I'm a little embarrassed to admit that I have become a "herbal infusion" drinker. Seriously, one can't just be drinking espresso all day. So a while back I started sipping some chamomile tea we had in the tea drawer at squint central. Then I progressed to a chamomile and honey blend mid morning. Now the night is not over without a nice lemon and ginger infusion after dinner. This must be something that happens after fifty. So it's eggplant at thirty, marzipan at forty and herbal teas at fifty. I wonder what I will be into at 60, probably adult diapers.
You what I really hate? I really hate taking a bite out of my cheek. I was just sitting and munching away on some salad (for a change) when I just took a whopping great chunk out of my cheek. Blood everywhere and the balsamic vinegar dressing did little to sooth the pain. I hope it's OK for vegetarians to eat bits of themselves. Last thing I need is for the veggie police to harass me while I'm suffering. Why does this happen? Surely evolution would have taken care of our nipping off bits of ourselves.
I'm missing my bwo! I have spent a lot of time with friends the last few days, what with the Yom Haatzmaut open house, and the Omsky traditional afternoon yesterday. I was at Megiddo with some of the area supervisors preparing for the season this morning, then we are off the goldsmitho's for a birthday dinner tonight, another lunch afternoon with the hevreh tomorrow and then to a farewell party for Dave tomorrow night. Not bad for a antisocial being.
Still it's not the same without my love. I give her a hard time when she is around, but I miss her terribly when she is gone. It is like a piece of me has been ripped off. Just knowing she is upstairs is usually enough to quiet my heart.
It has been good to have the few days off and have both kids around. We have actually spent some time talking the last few days. The girl and I had a two hour chat last night. She is something else. Oh to be 18 again and to know it all. Our boy has been happily helping around the house, he even went shopping, and actually went out to spend some time with friends last night. Life is good, the sun is out, just my love is away.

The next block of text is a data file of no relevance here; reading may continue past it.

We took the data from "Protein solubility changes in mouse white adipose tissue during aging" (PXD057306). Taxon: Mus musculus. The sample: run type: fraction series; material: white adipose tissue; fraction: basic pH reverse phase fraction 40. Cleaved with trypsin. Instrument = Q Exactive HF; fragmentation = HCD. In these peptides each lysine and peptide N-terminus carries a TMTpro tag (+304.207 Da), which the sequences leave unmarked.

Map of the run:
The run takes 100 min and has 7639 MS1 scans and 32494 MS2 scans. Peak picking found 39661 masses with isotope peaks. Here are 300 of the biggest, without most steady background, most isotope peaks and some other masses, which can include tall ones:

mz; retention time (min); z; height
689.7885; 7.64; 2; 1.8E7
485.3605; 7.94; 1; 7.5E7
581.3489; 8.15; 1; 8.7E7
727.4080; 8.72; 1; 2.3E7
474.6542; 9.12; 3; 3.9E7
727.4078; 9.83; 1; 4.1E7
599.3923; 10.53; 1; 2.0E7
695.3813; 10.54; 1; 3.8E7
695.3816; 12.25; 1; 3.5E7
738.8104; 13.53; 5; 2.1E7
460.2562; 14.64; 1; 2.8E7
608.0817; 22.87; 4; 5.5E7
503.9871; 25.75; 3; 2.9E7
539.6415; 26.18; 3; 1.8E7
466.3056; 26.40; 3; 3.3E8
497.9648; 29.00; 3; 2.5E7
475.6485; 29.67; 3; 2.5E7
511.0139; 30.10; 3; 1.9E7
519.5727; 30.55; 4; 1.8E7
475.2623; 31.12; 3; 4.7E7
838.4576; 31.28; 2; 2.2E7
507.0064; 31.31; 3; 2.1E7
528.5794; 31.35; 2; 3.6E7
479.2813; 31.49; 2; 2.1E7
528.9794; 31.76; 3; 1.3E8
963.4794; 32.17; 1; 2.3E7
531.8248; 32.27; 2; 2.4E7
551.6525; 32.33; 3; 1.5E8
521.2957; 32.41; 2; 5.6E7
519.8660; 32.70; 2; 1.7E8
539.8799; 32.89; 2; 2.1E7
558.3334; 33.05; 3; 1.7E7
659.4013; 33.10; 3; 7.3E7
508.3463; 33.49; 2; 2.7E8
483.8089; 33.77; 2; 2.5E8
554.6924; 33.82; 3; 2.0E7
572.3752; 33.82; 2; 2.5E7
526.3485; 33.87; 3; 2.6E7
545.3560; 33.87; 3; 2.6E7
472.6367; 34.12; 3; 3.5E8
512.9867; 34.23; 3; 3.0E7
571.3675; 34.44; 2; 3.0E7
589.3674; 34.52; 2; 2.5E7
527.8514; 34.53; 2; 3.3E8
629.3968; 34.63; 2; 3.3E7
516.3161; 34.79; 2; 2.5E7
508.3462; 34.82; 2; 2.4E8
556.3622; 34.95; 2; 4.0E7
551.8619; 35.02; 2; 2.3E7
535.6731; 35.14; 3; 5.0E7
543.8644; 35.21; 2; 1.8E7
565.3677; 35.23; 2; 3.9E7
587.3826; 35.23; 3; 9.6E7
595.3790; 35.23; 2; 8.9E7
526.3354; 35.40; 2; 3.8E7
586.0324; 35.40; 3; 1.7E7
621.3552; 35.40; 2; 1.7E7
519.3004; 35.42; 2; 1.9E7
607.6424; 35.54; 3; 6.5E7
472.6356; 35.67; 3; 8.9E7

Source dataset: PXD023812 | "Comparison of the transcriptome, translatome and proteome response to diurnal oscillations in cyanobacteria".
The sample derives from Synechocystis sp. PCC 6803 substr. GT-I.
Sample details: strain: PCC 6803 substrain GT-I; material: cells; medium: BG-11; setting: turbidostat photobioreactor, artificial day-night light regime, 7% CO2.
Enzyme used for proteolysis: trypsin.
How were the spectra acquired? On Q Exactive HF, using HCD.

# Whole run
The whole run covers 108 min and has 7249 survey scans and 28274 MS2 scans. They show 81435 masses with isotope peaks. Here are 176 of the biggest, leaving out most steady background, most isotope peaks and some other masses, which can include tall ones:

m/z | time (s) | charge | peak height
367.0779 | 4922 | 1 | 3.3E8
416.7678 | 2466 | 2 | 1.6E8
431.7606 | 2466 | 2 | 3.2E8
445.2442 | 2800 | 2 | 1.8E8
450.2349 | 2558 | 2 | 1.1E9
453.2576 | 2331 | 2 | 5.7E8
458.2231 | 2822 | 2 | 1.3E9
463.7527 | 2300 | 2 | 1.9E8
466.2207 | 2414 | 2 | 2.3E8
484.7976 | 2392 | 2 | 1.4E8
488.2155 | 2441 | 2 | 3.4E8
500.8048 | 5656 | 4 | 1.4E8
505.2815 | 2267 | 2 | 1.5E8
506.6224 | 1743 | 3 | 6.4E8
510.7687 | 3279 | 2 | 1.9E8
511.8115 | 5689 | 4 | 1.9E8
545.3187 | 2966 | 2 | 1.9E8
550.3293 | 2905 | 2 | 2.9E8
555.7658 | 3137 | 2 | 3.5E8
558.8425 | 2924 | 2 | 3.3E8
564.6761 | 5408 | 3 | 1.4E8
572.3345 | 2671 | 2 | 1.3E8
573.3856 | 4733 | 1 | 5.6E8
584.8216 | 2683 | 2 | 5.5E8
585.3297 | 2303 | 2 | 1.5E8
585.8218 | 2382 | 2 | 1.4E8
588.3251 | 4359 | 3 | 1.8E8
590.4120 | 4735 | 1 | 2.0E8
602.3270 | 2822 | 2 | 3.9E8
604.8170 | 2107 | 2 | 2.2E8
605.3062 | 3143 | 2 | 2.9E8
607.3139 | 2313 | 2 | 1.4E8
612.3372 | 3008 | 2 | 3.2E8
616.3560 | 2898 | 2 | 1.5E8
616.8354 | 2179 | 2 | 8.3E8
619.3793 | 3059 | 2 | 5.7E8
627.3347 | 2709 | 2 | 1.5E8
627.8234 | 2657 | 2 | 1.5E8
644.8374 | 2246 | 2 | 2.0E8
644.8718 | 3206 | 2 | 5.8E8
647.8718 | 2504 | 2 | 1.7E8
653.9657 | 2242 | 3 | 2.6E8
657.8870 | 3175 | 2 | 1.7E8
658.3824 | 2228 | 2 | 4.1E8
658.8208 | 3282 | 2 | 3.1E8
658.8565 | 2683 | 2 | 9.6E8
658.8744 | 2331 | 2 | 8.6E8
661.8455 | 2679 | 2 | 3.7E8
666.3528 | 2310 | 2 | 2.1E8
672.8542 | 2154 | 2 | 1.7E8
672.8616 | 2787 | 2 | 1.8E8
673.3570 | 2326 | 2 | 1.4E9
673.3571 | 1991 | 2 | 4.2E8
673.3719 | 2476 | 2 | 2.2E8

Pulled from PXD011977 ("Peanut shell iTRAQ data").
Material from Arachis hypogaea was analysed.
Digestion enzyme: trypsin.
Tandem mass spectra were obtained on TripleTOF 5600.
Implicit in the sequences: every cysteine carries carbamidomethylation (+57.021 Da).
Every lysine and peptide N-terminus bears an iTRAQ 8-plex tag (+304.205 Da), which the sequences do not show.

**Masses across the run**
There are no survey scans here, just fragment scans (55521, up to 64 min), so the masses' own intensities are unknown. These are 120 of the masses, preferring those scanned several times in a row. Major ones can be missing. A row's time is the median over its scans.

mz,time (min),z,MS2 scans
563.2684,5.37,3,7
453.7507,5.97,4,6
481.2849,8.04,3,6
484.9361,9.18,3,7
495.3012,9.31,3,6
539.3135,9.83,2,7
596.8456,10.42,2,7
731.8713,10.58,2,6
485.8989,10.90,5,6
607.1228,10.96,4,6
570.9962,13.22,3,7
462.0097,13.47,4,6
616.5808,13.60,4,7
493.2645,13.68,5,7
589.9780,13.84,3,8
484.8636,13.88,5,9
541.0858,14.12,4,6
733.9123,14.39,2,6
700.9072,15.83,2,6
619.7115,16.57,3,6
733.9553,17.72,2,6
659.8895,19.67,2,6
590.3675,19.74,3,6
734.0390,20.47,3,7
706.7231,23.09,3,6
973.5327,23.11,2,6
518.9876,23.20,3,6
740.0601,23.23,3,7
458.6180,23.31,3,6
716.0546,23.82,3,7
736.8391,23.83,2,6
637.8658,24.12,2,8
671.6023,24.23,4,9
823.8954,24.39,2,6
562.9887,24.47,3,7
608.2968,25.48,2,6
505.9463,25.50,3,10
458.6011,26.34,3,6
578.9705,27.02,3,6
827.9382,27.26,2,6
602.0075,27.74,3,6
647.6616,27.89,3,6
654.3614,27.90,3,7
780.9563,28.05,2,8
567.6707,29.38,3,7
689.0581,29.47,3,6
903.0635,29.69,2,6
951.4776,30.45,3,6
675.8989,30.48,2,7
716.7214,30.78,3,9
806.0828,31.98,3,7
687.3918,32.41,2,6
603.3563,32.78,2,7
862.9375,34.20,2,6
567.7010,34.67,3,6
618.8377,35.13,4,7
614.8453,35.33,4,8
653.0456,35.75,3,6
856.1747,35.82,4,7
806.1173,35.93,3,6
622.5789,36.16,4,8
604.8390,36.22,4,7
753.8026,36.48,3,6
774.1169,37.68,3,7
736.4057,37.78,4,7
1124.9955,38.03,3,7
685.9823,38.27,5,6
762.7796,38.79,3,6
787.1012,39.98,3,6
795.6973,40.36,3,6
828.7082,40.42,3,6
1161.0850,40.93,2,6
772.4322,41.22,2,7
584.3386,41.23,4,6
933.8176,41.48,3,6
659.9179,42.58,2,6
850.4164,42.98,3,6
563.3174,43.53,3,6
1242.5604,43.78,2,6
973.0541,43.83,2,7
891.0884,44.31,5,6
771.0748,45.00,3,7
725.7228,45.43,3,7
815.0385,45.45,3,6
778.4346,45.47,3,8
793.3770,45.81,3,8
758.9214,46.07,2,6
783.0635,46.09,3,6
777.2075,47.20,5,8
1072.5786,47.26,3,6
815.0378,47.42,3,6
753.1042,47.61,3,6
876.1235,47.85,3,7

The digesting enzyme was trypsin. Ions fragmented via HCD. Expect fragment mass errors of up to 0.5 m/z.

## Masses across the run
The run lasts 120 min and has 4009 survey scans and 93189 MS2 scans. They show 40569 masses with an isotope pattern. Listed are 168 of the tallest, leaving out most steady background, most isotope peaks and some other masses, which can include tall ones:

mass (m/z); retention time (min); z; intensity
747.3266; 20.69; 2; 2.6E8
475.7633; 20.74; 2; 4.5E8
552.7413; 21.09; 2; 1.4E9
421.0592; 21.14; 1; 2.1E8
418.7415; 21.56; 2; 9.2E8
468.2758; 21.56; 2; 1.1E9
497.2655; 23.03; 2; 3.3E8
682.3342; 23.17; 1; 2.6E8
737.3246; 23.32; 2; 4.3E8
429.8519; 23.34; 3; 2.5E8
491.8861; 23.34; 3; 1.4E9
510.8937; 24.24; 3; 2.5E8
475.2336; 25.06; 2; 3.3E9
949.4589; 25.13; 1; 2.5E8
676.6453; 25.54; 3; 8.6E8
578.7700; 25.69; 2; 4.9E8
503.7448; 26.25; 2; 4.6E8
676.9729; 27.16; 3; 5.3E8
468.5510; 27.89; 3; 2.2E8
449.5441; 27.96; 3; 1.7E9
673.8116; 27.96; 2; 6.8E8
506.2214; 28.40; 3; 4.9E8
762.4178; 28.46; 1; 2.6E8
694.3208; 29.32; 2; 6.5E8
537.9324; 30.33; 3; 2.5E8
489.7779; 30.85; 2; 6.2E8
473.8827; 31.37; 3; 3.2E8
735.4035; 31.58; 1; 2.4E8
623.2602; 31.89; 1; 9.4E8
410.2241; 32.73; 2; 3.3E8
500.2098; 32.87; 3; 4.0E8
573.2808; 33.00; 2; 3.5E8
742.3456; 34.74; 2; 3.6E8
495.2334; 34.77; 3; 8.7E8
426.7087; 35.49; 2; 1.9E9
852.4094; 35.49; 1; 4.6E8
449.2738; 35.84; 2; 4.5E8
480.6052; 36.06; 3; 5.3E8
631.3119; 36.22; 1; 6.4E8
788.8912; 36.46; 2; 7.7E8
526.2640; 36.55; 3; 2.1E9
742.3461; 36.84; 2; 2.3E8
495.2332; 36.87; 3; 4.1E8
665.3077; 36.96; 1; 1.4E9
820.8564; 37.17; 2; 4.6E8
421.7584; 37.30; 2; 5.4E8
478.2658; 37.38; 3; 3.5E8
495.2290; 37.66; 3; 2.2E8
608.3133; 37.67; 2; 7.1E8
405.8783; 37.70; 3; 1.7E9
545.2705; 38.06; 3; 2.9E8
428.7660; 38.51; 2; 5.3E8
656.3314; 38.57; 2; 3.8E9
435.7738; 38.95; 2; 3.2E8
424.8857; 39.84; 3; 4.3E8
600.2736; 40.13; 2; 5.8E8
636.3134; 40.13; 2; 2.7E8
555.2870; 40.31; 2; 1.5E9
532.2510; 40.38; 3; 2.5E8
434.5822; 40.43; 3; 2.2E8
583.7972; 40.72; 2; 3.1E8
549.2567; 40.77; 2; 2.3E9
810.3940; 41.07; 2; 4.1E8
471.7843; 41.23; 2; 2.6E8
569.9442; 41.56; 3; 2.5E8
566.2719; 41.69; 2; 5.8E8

Bwo just emailed to say she is off to Costco - this is probably bad news for the joint bank account.
I'm not really a big advice giver, but here is something that can make your life more pleasant. Go out and buy a huge bag of elastic bands (rubber bands if you live in the US). The biggest bag you can find with assorted sizes and colors. It's the most useful thing you can have around a house. My current bag has lasted a few years and cost 12.90 NIS ($3.50) at Big Deal here in Raanana. I use them everywhere. Listen to me, I don't give advice often.
It's Independence Day tonight (actually tonight and tomorrow) and even though bwo is living it up with my mom in H-Town, I have been encouraged to continue the tradition and open the house to all and sundry. So I was at the supermarket this morning (third time in three days, Come home already woman!) buying potatoes because Azizza used up the whole bag I bought two days back in a soup (or possibly took them home to new Brighton). I got to the cashier just as she opened: Quite cute and with a nice smile. She asked me if I was a "member of the club". Every supermarket in Israel has a "club" and you need to join each to get their special discounts. "No", I said, "I am not a joiner of clubs". "I can see that", she answered and smiled ("ro-im" in Hebrew).
All the way back to the office I puzzled. How can she see that? What makes it so obvious that I'm not a joiner? And what do joiners look like? When I asked the squints no one had a good answer. Supermarket cashiers clearly have superior vision.
In the last few weeks I have realized something. Strange that it has taken me more than 50 years to understand this (Man, 50 years, this is an age). I just need to be busy! The end of last year and the beginning of this was a down time for me. I am not exactly sure why. It could have been the new job, or the gray winter light or possibly just the age of man. Then I had a blood test and found out I need to get myself in gear. I radically changed my diet, pulled up my socks, rolled up my sleeves and went to work. There are some days now that just fly by. There are actually nights when I lay in bed and say to myself "not bad blackpetero, you got a lot done today". And I feel so much better.
Work has been challenging but I am getting more comfortable with the role. I have been privileged to be involved in quite a bit of leadership training recently and it has got me thinking about values and vision (more on that some other time). I have been reminded many times in the last few months that it's the journey that counts - an essential lesson that needs constant reinforcing in a goal oriented person. It's always fascinated me how my squints and I seem to go through these emotional transitions together. It's just past the 6 month mark since the acquisition and many have been struggling to come to terms with what the new job means for each of us. Like good engineers most of us don't even understand what is making us unhappy, yet alone have any idea how to address it. I keep forgetting and have to re-remind myself what works for me - work! As soon my daily mental check list has more checks than open boxes, my attitude improves. Having two big archaeological projects coming up in the next few months has just added to the list. So at the end of the day, my todo list is quite long and diversified.